As the official rationales for the U.S. invasion of Iraq—that Iraq possessed “weapons of mass destruction” which threatened the national security of the United States and that the Iraqi government had operational ties to al-Qaida—are now widely acknowledged to have been fabricated, and the back-up rationalization—of bringing freedom and democracy to Iraq—is also losing credibility, increasing attention is being given as to why the U.S. government, with broad bipartisan support, made such a fateful decision.
While many Western governments argued that the benevolent influence of Western capital would gradually force an end to South Africa’s apartheid system and many on the left argued that liberation would come only through armed revolution, in fact it was largely unarmed resistance by the black majority and its supporters, both within South Africa and abroad.
At a time of year when Jews and Christians are celebrating the spirit of justice and peace inspired by events in the Holy Land many centuries ago, Congress has been working to insure that the Holy Land of today experiences neither. Just prior to the Christmas recess, a bipartisan resolution in the House of Representatives […]
It was kind of surreal: a couple of thousand people jammed onto a normally quiet residential street of pricey bungalows along San Francisco Bay. The crowd and the floodlights made it impossible to see the imposing walls of San Quentin Prison or even the entrance gates just a few yards away. The sound system on the makeshift stage was poor, but the diverse mix of Christians, leftists, community activists, urban youth and other death penalty opponents made a powerful witness late Monday night to the state-sanctioned murder of Stanley “Tookie” Williams….
My reaction to the awarding this past weekend of the 2005 Nobel Peace Prize to the International Atomic Energy Agency and its director Mohammed El-Baradei was similar to my reaction to the awarding of the 2002 prize to former President Jimmy Carter: while they have pursued a number of policies contrary to the spirit of the Nobel Peace Prize, they have also done much to make the world a safer place.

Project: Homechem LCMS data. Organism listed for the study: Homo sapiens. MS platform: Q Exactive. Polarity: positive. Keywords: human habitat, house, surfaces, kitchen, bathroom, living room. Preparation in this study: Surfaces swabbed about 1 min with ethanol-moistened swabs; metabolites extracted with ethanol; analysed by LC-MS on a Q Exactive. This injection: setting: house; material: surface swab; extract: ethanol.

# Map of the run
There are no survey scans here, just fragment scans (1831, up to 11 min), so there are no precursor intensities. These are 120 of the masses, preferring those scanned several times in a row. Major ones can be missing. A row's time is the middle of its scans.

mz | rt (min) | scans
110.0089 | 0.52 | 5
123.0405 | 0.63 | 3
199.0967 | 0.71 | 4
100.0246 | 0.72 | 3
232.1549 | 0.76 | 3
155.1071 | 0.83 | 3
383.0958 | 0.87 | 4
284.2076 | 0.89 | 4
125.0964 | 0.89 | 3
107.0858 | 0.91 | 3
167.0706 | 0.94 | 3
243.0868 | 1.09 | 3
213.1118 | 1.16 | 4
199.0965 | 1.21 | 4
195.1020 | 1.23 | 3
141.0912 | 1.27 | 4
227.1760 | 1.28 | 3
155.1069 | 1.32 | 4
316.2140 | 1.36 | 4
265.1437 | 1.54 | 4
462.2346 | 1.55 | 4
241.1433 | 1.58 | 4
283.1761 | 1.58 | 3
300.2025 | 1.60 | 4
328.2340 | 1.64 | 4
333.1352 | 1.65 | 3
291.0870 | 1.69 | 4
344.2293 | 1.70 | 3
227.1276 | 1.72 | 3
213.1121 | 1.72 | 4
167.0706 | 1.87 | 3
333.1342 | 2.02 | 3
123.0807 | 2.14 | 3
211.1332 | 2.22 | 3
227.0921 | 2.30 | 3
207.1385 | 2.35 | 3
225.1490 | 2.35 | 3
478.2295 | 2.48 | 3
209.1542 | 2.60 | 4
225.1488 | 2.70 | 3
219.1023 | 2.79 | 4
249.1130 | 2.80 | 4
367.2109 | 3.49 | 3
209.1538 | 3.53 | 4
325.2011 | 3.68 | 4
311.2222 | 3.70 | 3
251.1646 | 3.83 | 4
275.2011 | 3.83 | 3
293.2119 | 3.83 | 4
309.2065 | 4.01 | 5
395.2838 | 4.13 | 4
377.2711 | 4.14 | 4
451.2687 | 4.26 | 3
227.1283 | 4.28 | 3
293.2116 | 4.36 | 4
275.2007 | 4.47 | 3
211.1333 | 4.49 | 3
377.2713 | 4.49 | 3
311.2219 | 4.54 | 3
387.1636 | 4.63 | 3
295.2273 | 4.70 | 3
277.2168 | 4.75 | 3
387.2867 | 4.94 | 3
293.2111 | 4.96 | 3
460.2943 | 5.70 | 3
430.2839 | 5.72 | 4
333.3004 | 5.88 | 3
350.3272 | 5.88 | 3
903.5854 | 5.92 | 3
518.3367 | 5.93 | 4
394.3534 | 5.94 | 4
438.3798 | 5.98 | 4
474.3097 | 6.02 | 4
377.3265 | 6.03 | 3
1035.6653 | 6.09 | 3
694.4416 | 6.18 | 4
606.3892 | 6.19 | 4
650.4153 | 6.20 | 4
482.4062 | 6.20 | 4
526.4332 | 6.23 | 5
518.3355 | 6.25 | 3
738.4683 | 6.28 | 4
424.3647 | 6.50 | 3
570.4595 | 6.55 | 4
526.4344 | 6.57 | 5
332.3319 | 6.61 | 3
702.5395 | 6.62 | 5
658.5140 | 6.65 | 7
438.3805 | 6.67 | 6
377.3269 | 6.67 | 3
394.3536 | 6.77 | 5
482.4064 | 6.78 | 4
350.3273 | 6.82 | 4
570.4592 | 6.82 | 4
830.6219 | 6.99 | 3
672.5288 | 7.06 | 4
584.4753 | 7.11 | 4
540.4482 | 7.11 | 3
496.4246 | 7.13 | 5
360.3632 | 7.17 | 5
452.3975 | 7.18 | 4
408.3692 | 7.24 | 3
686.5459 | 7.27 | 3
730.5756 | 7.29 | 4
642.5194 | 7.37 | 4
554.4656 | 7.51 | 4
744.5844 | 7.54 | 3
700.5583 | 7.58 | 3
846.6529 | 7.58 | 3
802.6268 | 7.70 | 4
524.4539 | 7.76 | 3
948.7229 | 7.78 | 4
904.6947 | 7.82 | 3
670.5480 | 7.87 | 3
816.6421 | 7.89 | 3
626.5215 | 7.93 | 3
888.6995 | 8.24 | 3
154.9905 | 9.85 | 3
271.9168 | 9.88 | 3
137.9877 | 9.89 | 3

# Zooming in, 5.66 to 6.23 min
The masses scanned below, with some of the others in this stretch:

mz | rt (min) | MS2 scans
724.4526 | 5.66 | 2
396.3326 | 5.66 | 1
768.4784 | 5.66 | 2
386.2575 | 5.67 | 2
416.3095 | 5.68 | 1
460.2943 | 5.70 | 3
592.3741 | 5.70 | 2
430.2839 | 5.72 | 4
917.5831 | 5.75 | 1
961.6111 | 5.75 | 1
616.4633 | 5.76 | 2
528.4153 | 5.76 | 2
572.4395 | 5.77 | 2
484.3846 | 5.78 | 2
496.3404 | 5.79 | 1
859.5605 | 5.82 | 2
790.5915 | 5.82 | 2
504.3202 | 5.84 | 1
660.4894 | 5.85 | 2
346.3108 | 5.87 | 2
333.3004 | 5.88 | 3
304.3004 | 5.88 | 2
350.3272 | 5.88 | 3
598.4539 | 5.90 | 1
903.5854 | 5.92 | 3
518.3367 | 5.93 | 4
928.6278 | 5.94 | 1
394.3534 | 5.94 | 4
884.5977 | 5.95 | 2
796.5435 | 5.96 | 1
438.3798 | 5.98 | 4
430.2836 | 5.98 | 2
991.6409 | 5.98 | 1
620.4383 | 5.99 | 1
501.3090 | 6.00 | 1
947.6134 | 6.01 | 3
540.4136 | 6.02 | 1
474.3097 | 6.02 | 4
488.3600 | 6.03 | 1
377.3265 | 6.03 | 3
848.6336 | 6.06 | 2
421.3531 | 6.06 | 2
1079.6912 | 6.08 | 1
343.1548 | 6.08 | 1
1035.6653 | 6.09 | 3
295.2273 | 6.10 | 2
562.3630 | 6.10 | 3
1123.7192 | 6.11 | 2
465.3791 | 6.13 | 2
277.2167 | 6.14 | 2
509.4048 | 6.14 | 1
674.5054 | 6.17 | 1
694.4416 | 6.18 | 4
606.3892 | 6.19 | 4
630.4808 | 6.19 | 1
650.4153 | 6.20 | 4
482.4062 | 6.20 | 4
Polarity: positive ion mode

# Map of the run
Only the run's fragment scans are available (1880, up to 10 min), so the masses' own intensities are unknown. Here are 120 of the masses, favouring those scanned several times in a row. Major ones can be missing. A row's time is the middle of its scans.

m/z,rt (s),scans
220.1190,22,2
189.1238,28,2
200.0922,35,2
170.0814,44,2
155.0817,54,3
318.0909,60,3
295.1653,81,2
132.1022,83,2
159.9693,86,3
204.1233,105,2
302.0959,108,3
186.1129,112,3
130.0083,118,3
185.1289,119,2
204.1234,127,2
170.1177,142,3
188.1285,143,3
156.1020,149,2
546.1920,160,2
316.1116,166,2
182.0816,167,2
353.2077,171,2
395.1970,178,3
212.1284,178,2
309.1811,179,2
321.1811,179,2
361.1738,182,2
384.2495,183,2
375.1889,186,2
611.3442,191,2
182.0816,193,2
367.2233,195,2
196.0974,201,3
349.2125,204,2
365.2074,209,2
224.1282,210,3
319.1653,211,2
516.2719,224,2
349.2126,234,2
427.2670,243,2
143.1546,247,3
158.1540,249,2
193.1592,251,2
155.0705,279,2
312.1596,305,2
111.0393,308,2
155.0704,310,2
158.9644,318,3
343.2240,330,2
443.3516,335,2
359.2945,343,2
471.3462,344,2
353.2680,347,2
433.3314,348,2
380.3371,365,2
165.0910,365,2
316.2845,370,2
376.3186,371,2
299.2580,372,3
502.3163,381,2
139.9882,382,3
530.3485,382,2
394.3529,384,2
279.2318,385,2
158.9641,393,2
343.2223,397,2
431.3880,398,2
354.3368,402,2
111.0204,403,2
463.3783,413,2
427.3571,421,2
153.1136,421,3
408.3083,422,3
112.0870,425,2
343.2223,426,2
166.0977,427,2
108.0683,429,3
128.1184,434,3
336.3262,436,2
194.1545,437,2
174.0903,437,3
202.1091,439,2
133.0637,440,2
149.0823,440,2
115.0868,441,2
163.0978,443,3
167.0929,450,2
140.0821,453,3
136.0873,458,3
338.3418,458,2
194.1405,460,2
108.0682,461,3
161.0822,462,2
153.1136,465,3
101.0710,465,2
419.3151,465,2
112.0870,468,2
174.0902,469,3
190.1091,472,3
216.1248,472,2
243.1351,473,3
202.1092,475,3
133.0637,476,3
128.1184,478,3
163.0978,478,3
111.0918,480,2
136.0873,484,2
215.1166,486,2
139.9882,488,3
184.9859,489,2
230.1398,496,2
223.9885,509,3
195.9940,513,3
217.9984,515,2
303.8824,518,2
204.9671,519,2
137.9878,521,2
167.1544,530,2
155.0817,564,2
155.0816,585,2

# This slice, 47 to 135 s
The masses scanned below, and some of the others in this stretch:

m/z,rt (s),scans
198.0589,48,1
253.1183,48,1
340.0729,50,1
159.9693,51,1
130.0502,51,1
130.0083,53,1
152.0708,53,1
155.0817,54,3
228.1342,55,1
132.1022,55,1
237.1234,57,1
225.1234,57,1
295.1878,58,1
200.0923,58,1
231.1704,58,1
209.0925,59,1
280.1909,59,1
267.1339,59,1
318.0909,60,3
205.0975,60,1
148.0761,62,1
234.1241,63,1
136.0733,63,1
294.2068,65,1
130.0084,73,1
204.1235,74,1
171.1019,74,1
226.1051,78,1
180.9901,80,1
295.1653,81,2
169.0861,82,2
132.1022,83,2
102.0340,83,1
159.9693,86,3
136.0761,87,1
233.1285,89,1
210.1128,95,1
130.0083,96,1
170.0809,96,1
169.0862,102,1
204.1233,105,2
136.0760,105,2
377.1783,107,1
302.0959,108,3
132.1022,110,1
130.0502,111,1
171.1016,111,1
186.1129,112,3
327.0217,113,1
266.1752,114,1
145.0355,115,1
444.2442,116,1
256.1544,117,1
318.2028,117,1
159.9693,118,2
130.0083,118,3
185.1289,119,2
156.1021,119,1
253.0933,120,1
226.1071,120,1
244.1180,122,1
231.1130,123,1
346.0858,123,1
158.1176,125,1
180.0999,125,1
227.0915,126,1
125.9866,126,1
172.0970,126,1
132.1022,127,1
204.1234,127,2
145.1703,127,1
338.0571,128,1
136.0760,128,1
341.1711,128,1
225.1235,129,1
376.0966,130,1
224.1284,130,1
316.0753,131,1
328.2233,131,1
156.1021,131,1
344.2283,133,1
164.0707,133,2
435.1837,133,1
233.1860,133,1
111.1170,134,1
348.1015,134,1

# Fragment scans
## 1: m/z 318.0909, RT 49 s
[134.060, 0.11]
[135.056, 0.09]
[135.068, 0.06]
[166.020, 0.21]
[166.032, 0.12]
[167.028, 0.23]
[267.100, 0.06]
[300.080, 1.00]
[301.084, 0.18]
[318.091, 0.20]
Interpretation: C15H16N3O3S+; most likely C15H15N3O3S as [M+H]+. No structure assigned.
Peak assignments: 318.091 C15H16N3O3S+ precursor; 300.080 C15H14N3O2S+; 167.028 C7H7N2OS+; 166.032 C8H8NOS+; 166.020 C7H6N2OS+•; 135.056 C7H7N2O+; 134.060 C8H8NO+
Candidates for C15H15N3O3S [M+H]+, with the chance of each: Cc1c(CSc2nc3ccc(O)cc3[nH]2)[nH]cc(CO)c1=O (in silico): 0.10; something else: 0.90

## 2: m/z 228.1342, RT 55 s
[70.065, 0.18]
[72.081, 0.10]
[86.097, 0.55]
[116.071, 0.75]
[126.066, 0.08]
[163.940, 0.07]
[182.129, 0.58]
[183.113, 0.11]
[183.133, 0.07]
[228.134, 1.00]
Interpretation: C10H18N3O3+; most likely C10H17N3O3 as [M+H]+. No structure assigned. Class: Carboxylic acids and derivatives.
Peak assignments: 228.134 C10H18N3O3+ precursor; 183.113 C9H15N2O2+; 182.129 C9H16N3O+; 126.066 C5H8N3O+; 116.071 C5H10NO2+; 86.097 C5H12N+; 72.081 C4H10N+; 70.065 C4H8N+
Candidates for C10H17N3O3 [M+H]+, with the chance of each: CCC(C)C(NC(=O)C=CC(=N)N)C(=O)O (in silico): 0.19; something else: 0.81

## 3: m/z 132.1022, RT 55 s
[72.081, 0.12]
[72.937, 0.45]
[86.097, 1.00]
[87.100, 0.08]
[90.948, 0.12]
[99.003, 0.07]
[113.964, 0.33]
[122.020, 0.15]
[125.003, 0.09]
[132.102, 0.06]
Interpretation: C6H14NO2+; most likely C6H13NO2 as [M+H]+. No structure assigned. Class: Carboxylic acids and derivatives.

Now that some Democrats are finally speaking out against the administration’s phony claims about Iraq’s “weapons of mass destruction,” conservative talk show hosts, columnists and bloggers have been dredging up scores of pre-invasion quotes by Democratic leaders citing non-existent Iraqi WMDs. These defenders of the administration keep asking the question, “If President Bush lied, does […]
The details revealed thus far from the investigation that led to the five-count indictment against I. Lewis “Scooter” Libby seem to indicate that the efforts to expose the identity of undercover CIA operative Valerie Plame Wilson went far beyond the chief assistant to the assistant chief. Though no other White House officials were formally indicted, the investigation appears to implicate Vice President Richard Cheney and Karl Rove, President George W. Bush’s top political adviser, in the conspiracy. More importantly, the probe underscores the extent of administration efforts to silence those who questioned its argument that Iraq constituted a serious threat to the national security of the United States. Even if no other White House officials ever have to face justice as a result of this investigation, it opens one of the best opportunities the American public may have to press the issue of how the Bush administration led us into war
It is doubtful that the Bush administration will be very successful advancing America’s image in the Islamic world as long as its representatives have such trouble telling the truth. A case in point took place on October 21, when U.S. Undersecretary of State for Public Diplomacy Karen Hughes was talking before a group of university students in Jakarta, the capital of Indonesia, the world’s largest Muslim country. As she has found elsewhere in her visits in the Islamic world, there is enormous popular opposition to the U.S. invasion of Iraq and the ongoing U.S. counter-insurgency war….
One of the most tragically irresponsible decisions of the Bush administration in the critical hours following Hurricane Katrina was its refusal to accept offers by the government of Cuba to immediately dispatch more than 1500 medical doctors with 37 tons of medical supplies to the devastated areas along the Gulf coast….
President George W. Bush’s October 6 address at the National Endowment for Democracy illustrated his administration’s increasingly desperate effort to justify the increasingly unpopular U.S. war in Iraq. The speech focused upon the Bush administration’s claim that the Iraqi insurgency against U.S. occupation forces somehow constituted a grave threat to the security of the United States and the entire civilized world.